|Gutema, Fanta - Addis Ababa University|
|Abdi, Reta - University Of Tennessee|
|De Zeutter, Lieven - Ghent University|
|Duchateau, Luc - Ghent University|
|Gabriël, Sarah - Ghent University|
Submitted to: Frontiers in Veterinary Science
Publication Type: Peer Reviewed Journal
Publication Acceptance Date: 3/19/2019
Publication Date: 4/9/2019
Citation: Gutema, F.D., Agga, G.E., Abdi, R.D., De Zeutter, L., Duchateau, L., Gabriël, S. 2019. Prevalence and serotype diversity of Salmonella in apparently healthy cattle: Systematic review and meta-analysis of published studies, 2000–2017. Frontiers in Veterinary Science. 6:102. https://doi.org/10.3389/fvets.2019.00102.
DOI: https://doi.org/10.3389/fvets.2019.00102 Interpretive Summary: Salmonellosis is a foodborne infection that is caused by bacteria belonging to genus Salmonella. Salmonellosis usually causes a self-limiting gastrointestinal disturbances in healthy people. However, in children and the immunosuppressed individuals it can cause a life threatening infection if left untreated. Cattle are carriers of Salmonella that can be shed through feces which can lead to carcass and milk contamination. People can acquire the infection through consumption of undercooked beef and milk. We estimated the global burden of Salmonella, and the diversity of its serotypes in cattle from 75 independently published studies representing 29 countries from six continents. Overall Salmonella detection was 9% with significant variation by continent. The level of Salmonella detection in cattle was 2% (Europe), 4% (Asia and Australia), 9% (Africa), 14% (South America) and 16% (North America). The observed variation by continent is possibly due to differences in the number of studies included in the analysis rather than actual differences. Among the top 10 serotypes identified, Salmonella Montevideo, Typhimurium, Anatum, Mbandaka and Newport belong to the World Health Organization’s list of the top 20 serotypes associated with human salmonellosis. The results indicate variations in the level of Salmonella carriage in cattle across the world, and the presence of diverse number of Salmonella serotypes associated with cattle production which can potentially cause infection in people if preventive and control measures are not implemented to ensure the safety of beef and milk.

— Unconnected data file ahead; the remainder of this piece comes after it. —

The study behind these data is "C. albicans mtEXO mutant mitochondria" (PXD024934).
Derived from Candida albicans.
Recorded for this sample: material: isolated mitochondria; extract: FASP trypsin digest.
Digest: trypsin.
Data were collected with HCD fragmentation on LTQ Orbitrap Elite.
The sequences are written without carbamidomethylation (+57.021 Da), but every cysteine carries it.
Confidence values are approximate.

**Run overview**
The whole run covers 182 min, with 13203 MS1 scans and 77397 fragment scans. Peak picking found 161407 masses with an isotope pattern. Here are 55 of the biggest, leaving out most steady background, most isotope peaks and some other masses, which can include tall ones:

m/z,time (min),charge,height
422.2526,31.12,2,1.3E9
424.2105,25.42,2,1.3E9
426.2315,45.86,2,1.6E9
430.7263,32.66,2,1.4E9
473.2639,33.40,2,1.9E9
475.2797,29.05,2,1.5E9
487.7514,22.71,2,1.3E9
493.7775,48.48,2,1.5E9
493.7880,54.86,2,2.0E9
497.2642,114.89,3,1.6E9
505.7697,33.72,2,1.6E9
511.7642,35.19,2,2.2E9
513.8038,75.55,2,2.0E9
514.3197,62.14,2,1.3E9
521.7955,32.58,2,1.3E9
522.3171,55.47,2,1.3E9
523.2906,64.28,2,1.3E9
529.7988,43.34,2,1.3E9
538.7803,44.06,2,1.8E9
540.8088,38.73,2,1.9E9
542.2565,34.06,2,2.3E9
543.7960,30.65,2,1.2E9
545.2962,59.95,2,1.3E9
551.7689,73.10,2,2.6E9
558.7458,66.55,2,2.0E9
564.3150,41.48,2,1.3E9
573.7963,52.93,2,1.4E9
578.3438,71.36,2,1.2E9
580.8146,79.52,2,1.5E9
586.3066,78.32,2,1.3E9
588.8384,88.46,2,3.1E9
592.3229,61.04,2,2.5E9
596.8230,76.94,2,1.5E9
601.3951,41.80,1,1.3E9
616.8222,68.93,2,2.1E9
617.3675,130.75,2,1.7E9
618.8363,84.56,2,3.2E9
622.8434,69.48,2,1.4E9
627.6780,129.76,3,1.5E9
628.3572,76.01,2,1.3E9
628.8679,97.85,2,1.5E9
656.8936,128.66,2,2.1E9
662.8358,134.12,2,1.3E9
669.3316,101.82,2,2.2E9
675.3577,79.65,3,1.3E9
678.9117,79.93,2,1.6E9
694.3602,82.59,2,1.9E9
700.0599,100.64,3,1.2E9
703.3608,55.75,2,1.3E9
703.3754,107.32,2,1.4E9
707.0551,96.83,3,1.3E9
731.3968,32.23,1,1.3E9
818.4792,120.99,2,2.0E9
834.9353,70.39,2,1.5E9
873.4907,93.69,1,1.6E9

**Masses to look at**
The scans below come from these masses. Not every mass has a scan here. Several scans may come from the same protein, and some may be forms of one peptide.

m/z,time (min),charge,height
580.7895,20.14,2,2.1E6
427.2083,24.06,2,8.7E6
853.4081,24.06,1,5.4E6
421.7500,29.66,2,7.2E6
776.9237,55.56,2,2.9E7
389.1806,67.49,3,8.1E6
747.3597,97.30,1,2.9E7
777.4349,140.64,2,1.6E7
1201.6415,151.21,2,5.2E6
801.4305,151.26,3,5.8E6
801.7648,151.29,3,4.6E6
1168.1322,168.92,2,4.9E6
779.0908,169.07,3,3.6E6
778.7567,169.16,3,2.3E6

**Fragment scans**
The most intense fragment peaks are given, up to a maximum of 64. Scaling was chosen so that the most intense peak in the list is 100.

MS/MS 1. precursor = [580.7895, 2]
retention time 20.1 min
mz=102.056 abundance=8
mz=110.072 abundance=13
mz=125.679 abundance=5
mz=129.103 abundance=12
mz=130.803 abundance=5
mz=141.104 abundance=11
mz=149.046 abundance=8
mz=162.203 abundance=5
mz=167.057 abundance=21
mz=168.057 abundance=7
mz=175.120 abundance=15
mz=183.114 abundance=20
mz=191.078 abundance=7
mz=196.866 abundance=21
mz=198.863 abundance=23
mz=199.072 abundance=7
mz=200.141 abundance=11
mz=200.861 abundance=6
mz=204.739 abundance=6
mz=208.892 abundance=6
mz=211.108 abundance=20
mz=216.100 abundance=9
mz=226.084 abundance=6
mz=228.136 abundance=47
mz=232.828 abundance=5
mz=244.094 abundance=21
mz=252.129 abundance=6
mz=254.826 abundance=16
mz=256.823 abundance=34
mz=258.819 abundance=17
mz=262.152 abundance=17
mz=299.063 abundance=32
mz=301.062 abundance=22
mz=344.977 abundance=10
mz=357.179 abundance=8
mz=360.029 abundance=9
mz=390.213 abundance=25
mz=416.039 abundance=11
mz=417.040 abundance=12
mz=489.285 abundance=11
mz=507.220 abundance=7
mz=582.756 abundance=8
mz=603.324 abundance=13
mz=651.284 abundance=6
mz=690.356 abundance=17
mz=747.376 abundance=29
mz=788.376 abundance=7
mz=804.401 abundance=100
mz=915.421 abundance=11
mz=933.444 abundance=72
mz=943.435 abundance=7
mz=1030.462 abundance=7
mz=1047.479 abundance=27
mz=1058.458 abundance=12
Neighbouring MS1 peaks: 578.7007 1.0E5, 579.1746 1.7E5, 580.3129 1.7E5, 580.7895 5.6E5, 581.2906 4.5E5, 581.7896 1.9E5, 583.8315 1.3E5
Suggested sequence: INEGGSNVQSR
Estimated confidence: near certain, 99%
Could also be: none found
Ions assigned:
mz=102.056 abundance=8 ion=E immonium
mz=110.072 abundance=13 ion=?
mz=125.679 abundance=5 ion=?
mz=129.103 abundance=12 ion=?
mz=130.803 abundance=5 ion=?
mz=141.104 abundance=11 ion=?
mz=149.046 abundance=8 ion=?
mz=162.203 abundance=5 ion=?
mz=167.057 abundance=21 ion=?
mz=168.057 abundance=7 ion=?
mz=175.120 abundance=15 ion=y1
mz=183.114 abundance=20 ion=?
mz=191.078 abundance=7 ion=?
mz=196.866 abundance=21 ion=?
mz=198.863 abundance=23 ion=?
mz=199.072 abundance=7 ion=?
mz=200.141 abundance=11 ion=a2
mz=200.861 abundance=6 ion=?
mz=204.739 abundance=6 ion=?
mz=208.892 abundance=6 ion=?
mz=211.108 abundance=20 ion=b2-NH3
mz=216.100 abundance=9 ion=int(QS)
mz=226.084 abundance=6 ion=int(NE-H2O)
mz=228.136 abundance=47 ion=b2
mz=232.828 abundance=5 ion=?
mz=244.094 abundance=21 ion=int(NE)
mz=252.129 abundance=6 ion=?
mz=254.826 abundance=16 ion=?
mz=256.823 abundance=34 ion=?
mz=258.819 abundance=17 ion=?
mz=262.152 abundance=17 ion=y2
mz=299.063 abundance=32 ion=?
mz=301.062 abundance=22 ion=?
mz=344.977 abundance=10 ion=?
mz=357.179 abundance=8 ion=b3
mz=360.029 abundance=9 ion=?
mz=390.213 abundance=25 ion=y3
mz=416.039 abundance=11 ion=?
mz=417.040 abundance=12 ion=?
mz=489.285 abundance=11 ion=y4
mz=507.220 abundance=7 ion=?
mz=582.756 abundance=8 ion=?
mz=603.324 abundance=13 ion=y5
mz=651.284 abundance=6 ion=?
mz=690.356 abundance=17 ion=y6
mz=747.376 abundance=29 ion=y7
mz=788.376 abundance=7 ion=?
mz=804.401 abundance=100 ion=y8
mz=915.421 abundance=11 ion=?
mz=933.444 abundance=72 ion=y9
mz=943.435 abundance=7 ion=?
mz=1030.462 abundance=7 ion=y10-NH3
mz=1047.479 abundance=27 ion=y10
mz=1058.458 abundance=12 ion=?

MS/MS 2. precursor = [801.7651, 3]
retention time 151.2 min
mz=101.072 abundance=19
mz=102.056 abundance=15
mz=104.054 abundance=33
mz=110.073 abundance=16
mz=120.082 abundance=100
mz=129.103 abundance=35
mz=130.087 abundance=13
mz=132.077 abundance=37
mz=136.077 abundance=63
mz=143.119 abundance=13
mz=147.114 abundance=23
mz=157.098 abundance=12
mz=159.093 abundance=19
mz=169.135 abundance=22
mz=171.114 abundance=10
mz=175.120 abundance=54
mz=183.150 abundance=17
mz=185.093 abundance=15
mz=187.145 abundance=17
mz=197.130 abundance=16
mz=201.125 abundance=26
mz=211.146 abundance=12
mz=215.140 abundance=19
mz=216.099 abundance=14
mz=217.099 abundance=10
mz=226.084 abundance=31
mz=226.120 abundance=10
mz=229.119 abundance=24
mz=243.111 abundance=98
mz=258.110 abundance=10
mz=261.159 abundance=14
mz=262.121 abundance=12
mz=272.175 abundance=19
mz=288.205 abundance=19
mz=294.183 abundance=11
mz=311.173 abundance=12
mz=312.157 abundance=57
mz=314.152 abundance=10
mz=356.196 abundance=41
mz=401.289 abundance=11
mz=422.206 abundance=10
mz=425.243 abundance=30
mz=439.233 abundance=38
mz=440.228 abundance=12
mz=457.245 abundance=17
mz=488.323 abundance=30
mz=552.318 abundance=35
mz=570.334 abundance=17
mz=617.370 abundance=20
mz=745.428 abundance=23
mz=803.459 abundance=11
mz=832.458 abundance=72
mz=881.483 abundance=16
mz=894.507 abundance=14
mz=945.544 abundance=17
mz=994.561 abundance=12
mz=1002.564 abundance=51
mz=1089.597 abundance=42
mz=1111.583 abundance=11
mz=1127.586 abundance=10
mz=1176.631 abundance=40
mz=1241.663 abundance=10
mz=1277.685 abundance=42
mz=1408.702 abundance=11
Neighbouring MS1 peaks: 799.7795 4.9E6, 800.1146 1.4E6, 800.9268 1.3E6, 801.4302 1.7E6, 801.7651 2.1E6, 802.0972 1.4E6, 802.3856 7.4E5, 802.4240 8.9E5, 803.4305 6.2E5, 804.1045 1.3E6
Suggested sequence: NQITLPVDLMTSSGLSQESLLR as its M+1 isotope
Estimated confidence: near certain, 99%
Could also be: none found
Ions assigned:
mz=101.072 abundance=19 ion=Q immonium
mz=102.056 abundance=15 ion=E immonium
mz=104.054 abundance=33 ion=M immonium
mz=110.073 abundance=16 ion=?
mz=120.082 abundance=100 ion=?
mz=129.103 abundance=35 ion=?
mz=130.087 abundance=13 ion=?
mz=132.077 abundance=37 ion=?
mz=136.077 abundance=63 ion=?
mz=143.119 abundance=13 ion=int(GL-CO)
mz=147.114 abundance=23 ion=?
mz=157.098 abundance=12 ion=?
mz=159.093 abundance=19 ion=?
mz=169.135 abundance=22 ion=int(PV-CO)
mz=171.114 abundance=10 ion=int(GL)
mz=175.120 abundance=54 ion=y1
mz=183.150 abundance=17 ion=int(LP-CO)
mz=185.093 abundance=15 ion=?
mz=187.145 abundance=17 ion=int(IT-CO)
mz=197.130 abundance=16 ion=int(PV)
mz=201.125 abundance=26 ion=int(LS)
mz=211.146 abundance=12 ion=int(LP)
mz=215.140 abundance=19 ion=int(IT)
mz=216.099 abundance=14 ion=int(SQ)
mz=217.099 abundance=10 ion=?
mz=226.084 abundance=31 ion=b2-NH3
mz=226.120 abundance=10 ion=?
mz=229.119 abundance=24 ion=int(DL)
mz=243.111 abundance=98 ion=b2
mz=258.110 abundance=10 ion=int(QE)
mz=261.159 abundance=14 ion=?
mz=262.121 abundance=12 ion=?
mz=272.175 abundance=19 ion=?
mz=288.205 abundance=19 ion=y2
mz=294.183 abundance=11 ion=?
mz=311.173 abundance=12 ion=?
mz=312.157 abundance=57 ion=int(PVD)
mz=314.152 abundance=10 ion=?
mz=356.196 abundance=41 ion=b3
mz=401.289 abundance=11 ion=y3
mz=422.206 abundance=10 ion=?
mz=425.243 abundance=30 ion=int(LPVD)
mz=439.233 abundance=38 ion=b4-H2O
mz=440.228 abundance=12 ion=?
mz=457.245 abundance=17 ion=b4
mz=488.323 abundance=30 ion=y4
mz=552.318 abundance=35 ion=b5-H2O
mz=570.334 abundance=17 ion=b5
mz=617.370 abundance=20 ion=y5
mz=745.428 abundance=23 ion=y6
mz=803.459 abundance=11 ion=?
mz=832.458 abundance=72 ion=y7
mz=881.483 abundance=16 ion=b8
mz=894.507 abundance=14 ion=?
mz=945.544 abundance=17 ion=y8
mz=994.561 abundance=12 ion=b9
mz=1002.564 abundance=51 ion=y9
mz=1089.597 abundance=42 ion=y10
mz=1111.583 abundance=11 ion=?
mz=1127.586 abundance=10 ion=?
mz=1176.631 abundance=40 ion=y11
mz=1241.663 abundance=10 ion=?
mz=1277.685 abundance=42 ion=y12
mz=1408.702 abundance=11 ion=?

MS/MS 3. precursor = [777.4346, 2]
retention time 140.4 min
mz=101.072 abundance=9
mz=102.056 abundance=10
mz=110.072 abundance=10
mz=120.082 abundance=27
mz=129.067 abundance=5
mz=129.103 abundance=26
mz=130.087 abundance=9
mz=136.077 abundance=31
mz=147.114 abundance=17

Technical Abstract: Salmonellosis is a leading cause of foodborne illnesses in humans with cattle being one of the reservoirs for Salmonella. We estimated a pooled prevalence of Salmonella in apparently healthy cattle and examined serotype diversity through systematic review and meta-analysis of studies published between 2000 and 2017. Peer reviewed publications reporting the prevalence of Salmonella in cattle were searched through five electronic databases (PubMed, Google scholar, Agricola, Scopus, CAB direct) and through manual search. We obtained 71 publications with 75 datasets consisting a total of 52,766 animals examined and 5,010 Salmonella positive cattle from 29 countries in six continents (except from Antarctica). Pooled prevalence of Salmonella in cattle was 9% (95% confidence interval: 7–11%). Significantly high heterogeneity (I2 = 98.7%, P < 0.01) was observed among all studies as well as within continents. Prevalence varied from 2% (Europe) to 16% (North America). Overall, 143 different serotypes were reported with the most diverse serotypes being reported from Africa (76 different serotypes) followed by North America (49 serotypes). The 10 most frequently reported serotypes (Montevideo, Typhimurium, Kentucky,Meleagridis, Anatum, Cerro,Mbandaka, Muenster, Newport, and Senftenberg) accounted for 65% of the isolates for which specific serotype information was reported. Salmonella Montevideo and S. Dublin are the most frequently reported serotypes in North America and Europe, respectively, while S. Typhimurium was the most frequent in Africa, Asia and Australasia. Our results indicated variability both in the prevalence and serotype diversity of Salmonella in cattle across continents. Although all Salmonella serotypes are potentially pathogenic to humans, five (Montevideo, Typhimurium, Anatum, Mbandaka, and Newport) of the top 10 serotypes identified in this study are among the serotypes most commonly associated with clinical illnesses in humans.